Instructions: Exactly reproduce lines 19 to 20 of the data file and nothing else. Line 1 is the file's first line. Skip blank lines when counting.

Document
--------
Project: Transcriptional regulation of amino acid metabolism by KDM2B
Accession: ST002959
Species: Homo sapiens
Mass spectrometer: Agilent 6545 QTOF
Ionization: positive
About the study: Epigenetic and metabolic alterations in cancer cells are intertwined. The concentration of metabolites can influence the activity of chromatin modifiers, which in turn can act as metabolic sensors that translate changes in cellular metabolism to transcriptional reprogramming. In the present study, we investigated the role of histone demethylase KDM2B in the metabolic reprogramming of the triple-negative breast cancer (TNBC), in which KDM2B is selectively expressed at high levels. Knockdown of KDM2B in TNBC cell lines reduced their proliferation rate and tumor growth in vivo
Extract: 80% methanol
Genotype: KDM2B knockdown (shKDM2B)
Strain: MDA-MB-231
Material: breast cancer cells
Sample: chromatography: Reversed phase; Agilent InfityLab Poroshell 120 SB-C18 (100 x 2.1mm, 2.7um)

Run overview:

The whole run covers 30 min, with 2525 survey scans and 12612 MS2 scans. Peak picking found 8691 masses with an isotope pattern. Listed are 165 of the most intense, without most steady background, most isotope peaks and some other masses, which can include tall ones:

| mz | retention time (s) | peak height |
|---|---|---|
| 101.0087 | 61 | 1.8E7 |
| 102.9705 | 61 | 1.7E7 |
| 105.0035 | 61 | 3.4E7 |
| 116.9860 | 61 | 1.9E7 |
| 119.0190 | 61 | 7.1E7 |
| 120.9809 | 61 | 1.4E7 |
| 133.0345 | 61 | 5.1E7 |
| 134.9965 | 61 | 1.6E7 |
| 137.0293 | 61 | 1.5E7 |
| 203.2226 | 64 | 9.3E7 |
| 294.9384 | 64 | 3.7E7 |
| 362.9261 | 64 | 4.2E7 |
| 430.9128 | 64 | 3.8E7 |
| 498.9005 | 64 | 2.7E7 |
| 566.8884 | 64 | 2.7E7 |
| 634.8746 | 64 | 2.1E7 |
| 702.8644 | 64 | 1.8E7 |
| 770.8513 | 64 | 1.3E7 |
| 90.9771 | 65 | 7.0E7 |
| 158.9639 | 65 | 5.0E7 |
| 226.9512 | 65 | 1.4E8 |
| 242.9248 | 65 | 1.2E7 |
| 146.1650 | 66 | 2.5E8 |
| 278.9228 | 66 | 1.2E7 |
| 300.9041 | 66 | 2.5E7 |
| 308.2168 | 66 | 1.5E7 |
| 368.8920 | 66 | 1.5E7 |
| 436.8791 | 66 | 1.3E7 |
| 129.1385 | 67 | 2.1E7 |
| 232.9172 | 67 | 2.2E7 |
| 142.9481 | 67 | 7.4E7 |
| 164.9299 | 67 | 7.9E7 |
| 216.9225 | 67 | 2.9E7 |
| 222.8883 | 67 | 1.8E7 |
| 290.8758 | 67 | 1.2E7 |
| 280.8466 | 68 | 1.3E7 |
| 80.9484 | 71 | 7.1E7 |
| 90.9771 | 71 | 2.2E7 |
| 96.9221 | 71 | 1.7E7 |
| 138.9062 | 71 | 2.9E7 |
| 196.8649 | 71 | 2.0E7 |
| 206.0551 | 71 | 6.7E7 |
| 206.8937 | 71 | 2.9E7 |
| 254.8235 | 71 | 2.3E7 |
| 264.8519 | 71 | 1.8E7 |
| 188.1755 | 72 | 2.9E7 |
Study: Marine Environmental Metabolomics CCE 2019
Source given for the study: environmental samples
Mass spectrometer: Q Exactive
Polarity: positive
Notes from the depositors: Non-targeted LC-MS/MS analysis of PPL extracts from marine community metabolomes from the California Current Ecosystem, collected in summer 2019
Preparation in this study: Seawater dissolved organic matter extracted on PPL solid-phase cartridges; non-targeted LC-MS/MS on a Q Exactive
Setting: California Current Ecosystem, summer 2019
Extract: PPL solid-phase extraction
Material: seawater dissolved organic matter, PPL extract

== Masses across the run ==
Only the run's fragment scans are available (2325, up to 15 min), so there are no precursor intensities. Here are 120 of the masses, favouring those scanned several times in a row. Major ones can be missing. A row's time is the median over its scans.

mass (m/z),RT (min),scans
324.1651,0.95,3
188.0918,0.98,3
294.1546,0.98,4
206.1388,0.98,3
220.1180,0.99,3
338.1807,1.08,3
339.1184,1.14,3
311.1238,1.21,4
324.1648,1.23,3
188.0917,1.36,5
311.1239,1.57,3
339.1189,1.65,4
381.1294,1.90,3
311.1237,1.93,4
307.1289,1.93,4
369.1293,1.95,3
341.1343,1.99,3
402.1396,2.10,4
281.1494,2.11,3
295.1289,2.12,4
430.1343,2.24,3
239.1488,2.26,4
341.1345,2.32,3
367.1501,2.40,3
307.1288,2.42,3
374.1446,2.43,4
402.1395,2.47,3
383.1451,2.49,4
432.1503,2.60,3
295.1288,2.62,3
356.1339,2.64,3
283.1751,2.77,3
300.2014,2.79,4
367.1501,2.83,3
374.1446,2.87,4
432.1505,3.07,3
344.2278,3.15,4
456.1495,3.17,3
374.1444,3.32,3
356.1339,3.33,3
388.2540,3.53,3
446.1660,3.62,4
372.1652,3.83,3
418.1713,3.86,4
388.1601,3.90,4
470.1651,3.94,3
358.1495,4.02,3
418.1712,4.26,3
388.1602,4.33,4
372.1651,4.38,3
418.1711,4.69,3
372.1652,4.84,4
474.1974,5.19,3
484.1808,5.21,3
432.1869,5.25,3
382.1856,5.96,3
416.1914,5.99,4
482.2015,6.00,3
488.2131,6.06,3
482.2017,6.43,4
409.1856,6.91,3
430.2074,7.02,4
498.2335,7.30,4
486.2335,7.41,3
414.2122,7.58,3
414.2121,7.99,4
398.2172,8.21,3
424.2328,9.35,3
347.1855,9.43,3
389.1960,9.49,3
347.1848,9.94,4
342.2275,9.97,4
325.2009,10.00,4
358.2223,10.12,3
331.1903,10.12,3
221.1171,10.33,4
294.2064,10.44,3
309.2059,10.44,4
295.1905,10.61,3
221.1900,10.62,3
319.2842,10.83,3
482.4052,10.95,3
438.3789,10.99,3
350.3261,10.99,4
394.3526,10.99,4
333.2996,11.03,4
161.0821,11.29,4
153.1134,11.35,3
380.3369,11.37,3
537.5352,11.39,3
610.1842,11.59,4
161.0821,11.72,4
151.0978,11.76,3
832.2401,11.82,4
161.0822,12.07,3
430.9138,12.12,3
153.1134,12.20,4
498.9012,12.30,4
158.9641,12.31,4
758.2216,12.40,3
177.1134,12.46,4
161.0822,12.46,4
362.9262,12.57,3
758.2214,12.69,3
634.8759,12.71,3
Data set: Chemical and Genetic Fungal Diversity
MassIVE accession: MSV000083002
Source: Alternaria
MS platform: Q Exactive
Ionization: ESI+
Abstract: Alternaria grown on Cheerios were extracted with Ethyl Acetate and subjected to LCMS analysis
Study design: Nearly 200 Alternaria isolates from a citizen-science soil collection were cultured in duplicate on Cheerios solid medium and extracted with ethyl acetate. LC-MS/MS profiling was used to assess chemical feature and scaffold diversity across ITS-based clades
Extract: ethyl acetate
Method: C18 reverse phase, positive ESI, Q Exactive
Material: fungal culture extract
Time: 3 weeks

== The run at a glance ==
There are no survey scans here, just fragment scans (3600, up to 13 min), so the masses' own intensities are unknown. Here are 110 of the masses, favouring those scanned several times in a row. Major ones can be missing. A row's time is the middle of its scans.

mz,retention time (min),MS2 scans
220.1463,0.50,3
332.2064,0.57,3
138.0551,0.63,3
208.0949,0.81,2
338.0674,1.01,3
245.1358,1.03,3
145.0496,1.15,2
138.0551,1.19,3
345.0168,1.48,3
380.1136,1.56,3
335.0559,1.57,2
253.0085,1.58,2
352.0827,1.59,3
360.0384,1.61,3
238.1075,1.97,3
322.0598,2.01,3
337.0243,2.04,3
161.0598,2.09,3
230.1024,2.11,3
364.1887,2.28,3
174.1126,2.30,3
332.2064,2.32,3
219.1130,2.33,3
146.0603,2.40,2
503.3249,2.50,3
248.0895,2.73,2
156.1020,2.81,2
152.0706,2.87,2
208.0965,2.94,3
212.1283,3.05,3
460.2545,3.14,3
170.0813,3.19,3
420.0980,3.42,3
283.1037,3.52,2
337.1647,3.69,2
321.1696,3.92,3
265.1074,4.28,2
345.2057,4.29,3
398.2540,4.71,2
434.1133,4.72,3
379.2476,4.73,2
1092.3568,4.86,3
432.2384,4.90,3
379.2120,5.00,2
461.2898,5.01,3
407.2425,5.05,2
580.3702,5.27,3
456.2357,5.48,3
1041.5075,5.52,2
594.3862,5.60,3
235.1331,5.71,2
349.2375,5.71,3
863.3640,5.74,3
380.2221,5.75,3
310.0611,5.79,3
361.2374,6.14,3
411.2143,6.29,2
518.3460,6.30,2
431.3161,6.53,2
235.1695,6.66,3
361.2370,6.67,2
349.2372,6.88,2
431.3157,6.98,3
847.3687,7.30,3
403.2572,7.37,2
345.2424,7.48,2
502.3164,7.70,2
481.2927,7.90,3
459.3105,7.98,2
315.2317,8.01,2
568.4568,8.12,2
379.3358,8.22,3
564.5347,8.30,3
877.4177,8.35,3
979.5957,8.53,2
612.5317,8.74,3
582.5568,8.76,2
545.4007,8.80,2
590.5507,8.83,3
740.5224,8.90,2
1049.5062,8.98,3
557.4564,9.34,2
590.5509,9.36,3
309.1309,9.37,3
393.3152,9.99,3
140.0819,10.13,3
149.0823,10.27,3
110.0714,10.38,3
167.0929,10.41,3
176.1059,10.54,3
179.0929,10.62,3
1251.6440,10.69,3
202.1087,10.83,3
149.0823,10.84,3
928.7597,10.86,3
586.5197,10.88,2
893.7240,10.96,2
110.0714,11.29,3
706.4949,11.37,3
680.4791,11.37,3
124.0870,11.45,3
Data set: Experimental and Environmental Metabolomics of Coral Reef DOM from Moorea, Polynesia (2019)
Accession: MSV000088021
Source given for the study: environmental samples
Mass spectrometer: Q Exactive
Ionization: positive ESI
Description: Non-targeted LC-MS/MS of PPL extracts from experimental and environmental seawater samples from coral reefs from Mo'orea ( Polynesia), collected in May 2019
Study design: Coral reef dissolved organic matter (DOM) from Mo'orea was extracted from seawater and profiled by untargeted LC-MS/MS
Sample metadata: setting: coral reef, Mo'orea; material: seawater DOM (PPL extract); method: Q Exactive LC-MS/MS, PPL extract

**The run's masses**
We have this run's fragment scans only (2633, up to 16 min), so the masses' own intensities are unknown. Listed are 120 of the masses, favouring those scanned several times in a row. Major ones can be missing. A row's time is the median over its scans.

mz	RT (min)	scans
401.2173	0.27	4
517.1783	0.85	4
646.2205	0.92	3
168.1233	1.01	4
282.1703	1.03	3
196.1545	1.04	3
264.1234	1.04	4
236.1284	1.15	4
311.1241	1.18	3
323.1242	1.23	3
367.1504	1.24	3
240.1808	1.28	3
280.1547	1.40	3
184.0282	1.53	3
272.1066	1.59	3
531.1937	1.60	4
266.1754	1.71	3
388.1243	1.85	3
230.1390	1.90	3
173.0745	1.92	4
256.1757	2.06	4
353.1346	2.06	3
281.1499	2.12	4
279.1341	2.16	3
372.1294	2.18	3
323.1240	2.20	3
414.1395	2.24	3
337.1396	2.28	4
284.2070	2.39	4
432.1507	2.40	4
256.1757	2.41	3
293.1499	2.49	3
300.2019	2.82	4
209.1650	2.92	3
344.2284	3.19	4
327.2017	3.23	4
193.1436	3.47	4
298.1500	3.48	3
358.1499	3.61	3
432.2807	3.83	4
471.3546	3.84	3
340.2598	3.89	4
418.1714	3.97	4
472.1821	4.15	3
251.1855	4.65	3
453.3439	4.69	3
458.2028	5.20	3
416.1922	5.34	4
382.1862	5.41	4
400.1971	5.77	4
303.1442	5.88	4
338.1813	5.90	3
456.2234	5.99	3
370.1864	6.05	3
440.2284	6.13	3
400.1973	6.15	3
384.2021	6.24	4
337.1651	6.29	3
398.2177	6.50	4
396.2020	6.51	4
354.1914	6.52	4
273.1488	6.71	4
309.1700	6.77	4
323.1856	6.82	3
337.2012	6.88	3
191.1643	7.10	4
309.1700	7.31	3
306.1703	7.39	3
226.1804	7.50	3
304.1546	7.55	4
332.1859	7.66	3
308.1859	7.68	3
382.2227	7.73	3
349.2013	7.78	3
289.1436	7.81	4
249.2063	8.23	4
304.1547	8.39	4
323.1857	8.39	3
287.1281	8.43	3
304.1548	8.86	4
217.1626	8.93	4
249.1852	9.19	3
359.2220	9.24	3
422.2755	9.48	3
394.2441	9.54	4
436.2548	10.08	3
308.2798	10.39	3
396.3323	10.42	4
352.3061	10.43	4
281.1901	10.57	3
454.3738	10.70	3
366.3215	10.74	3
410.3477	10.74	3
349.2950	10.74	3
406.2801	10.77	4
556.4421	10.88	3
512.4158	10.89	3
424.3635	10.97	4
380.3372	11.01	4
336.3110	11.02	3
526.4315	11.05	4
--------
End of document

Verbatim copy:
| 116.9860 | 61 | 1.9E7 |
| 119.0190 | 61 | 7.1E7 |